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Underdog Hand

Federal crackdowns on online poker leave some pro players short stacked

Photo: Jason Greene, License: N/A

Jason Greene

Photo: Jason Greene, License: N/A

Jason Greene

There is no dress code for the World Series of Poker. Players are as likely to show up wearing garish Hawaiian shirts as they are Izod polos, and glasses with snake eyes painted on the lenses as mirrored Oakley shades.

This year, though, a new trend in poker attire has emerged, and it was more than evident at the World Series of Poker’s No-Limit Hold’em Championship, which took place last month at the Rio All Suite Hotel and Casino in Las Vegas: hoodie sweatshirts emblazoned with college logos, flip-flops and iPod earbuds.

The buy-in for this game – which this year attracted some 3,000 players – was a whopping $10,000, but the payoff for the winners made it worth the investment: The last man standing could bring home $8.7 million. Traditionally, this kind of game would attract veteran players who qualified by doggedly working their way up the ladder through a series of smaller games (thereby having their buy-in fees waived) or the foolhardy inexperienced player who could afford to lose $10,000. But this year a new crop of players – those in the hoodies and flip-flops – had a heightened attraction to the game: refugees from the online poker world, mostly men in their 20s, who had been displaced from their online games in April after a federal fraud investigation shut down many of the sites that hosted them.

Grayson Nichols of Windermere is one of them. Nichols, 27, is one of about 10,000 career online players unaccustomed to having to show his poker face to anything other than a computer monitor. When the feds shut down the online poker rooms this year, they also cut off his most reliable source of income. Nichols is used to earning between $50,000 and $100,000 per year playing online poker; it’s the only well-paying “job” he’s ever known.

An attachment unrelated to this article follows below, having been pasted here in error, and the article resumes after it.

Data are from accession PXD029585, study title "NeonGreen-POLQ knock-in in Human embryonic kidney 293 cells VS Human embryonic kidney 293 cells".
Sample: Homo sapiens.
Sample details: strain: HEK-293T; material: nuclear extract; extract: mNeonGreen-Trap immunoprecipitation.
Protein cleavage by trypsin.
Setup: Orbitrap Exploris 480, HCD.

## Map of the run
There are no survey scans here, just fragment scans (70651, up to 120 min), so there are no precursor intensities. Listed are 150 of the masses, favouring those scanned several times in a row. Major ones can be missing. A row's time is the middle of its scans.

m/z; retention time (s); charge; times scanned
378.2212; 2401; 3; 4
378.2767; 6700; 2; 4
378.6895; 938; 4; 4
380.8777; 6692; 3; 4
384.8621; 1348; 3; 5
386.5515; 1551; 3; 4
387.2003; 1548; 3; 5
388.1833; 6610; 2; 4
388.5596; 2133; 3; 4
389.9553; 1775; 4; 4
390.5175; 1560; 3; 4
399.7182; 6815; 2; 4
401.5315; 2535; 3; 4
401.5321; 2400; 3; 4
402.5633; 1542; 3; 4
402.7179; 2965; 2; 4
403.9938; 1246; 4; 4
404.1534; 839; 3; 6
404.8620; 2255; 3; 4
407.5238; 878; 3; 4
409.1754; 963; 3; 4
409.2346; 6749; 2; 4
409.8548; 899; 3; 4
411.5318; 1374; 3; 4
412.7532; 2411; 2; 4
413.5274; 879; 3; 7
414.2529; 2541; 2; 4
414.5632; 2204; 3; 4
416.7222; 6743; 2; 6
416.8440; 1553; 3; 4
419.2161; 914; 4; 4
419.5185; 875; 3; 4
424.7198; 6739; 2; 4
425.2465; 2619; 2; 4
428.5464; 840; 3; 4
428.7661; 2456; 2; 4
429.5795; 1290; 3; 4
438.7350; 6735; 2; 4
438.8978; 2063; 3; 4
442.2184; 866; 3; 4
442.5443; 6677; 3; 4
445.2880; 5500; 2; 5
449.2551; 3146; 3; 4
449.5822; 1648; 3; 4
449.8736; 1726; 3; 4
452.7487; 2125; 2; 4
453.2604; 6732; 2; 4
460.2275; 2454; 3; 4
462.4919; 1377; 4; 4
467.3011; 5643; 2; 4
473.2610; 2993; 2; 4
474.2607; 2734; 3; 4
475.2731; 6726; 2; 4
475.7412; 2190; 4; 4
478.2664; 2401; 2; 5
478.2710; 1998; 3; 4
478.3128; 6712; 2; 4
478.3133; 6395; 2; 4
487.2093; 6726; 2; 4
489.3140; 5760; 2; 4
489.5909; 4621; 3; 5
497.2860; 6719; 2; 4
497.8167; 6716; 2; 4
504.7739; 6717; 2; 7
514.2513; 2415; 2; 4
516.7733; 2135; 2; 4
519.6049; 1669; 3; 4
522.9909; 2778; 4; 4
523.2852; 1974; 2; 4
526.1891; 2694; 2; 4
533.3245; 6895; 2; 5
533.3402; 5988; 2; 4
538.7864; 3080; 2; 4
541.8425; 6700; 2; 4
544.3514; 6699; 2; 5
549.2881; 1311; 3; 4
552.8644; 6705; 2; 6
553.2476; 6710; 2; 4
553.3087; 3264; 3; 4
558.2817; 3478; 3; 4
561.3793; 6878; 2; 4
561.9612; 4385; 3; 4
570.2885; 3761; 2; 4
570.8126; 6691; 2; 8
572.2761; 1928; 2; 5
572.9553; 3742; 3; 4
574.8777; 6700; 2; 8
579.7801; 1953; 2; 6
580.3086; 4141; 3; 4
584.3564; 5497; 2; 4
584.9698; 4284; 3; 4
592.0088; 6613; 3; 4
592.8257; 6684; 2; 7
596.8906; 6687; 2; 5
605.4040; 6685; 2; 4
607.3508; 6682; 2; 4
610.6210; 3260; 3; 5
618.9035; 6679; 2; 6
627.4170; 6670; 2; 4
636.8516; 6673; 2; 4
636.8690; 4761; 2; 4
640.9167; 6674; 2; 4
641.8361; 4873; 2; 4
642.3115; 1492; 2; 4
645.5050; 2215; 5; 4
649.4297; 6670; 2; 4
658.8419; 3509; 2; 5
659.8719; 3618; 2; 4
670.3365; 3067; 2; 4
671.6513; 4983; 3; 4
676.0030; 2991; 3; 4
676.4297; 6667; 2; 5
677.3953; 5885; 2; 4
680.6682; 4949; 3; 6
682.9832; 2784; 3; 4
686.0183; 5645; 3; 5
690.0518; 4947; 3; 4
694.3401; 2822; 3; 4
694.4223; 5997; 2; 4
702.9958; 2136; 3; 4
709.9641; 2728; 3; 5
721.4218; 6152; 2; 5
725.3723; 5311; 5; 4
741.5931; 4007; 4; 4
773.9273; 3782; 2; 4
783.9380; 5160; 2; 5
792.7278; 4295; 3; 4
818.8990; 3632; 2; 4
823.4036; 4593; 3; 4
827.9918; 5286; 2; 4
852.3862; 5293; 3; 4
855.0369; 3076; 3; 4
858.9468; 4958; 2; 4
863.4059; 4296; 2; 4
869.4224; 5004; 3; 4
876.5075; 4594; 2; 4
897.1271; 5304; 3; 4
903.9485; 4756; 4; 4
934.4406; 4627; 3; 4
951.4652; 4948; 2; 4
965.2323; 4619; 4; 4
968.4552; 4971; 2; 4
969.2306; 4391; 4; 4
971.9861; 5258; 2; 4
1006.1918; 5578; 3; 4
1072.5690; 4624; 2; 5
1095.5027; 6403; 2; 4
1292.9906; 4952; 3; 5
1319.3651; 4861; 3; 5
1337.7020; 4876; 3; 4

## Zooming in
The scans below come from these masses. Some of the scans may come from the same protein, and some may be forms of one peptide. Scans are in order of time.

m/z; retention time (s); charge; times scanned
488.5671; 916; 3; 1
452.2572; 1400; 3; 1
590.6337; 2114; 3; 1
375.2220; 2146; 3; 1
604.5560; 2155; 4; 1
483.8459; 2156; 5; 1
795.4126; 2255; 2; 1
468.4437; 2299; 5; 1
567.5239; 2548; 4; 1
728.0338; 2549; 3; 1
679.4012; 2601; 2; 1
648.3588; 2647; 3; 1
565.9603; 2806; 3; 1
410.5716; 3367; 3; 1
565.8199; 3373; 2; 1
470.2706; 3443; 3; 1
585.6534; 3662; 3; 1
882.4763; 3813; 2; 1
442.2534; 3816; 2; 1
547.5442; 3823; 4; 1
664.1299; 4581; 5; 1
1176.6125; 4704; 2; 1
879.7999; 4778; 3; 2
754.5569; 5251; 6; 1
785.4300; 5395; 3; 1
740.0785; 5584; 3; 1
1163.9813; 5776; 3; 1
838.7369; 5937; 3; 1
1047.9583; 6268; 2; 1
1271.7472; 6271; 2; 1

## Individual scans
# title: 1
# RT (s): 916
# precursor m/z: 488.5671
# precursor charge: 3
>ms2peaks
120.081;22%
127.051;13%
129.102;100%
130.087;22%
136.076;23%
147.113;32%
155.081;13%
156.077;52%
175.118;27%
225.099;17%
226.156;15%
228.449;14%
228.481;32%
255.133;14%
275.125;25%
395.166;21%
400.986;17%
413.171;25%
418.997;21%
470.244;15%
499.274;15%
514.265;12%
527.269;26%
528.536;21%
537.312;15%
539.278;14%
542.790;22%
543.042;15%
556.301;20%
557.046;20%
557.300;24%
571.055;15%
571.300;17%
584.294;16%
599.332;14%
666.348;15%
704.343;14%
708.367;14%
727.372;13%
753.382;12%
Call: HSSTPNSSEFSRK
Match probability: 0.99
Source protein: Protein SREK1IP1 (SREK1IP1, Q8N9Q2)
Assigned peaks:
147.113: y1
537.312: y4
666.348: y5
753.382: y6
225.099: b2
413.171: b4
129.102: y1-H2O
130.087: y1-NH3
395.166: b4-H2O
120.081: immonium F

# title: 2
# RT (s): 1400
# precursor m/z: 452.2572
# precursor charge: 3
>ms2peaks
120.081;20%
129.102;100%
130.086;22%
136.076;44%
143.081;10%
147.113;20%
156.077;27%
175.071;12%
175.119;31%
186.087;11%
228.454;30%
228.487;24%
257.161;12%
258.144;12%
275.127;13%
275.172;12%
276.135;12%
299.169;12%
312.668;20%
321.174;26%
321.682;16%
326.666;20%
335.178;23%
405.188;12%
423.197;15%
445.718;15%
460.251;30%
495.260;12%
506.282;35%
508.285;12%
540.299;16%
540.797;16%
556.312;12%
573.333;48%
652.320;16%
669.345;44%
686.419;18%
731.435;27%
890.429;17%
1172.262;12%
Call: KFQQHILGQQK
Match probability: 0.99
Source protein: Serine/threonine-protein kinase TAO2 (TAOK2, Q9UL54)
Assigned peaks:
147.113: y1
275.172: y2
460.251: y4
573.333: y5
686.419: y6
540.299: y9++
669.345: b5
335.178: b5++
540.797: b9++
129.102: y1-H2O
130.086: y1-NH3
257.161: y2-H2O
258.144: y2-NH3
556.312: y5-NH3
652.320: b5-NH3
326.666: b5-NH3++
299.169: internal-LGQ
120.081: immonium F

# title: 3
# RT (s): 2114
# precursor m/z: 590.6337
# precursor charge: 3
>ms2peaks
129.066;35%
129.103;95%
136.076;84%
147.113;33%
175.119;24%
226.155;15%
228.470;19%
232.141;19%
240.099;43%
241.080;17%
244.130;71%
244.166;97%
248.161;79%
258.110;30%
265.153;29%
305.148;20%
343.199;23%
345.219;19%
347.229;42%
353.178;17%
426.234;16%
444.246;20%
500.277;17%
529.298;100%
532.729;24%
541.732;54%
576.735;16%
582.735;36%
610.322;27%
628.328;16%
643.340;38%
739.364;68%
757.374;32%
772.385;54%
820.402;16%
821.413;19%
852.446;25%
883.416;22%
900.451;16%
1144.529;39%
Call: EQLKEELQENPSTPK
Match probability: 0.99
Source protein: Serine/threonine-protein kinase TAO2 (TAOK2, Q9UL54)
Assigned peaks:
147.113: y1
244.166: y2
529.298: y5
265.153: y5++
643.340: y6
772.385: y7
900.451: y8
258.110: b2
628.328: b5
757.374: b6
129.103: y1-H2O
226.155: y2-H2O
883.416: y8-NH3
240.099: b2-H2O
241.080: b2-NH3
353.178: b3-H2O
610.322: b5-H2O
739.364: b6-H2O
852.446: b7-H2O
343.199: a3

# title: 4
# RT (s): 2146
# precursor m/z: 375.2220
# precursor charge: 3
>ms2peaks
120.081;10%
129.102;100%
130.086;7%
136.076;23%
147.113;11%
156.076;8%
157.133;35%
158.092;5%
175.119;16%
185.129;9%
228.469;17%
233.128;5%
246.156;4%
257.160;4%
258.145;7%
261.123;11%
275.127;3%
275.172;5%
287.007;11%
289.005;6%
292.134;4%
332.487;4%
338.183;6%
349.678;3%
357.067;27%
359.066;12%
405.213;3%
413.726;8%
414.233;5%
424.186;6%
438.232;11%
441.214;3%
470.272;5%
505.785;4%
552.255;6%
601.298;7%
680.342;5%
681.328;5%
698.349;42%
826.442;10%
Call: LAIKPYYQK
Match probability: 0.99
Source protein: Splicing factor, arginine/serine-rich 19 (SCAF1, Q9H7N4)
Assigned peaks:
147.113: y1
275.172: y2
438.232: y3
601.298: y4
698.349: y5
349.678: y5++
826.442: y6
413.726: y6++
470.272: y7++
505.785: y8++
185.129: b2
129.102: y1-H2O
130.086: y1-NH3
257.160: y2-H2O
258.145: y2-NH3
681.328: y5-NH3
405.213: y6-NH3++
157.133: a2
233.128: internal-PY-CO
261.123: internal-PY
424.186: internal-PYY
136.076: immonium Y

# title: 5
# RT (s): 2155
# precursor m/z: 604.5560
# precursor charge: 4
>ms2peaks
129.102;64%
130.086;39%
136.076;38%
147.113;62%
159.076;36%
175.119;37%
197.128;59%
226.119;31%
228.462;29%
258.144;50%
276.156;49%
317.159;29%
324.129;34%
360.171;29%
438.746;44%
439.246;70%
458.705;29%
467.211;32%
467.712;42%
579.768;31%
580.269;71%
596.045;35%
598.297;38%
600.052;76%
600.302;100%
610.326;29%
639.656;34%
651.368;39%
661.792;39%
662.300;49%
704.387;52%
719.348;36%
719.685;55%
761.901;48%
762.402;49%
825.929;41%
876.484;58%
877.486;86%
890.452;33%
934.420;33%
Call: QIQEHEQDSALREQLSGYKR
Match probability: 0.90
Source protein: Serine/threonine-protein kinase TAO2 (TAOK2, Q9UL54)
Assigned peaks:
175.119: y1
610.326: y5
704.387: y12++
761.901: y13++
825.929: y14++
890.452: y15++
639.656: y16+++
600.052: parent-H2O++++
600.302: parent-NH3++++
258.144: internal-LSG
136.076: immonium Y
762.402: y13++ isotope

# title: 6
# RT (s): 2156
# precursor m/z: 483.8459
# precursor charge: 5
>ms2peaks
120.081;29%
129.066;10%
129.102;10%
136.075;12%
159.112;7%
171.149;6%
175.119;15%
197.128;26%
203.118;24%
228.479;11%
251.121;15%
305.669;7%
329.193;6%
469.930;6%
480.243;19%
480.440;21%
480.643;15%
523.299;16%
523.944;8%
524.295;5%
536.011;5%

He began his card-playing career in 2003, when he was a freshman at the University of Florida. When he started out, he says, he was a “fish”: A weak opponent preyed upon by more experienced players. Despite the fact that he kept losing money, he was addicted to the game and would wake up in the morning and head straight to the computer.

Eventually, he realized that if he could develop a better strategy, he might have more success, so he picked up a copy of Doyle Brunson’s Super System: A Course in Power Poker, known as the poker player’s bible. He learned the basics about position, betting and which hands to play.

After a period of diligent study, his game improved and he’d amassed $50,000 using the screen name The_Dean221. It wasn’t long before he was approached by a backer – someone who pays promising players to play for them – and he soon realized that playing the game with someone else’s money wasn’t such a bad idea.

Over time, Nichols says, he discovered that he was no longer addicted to gambling or poker at all. It had become something very mundane for him: a job.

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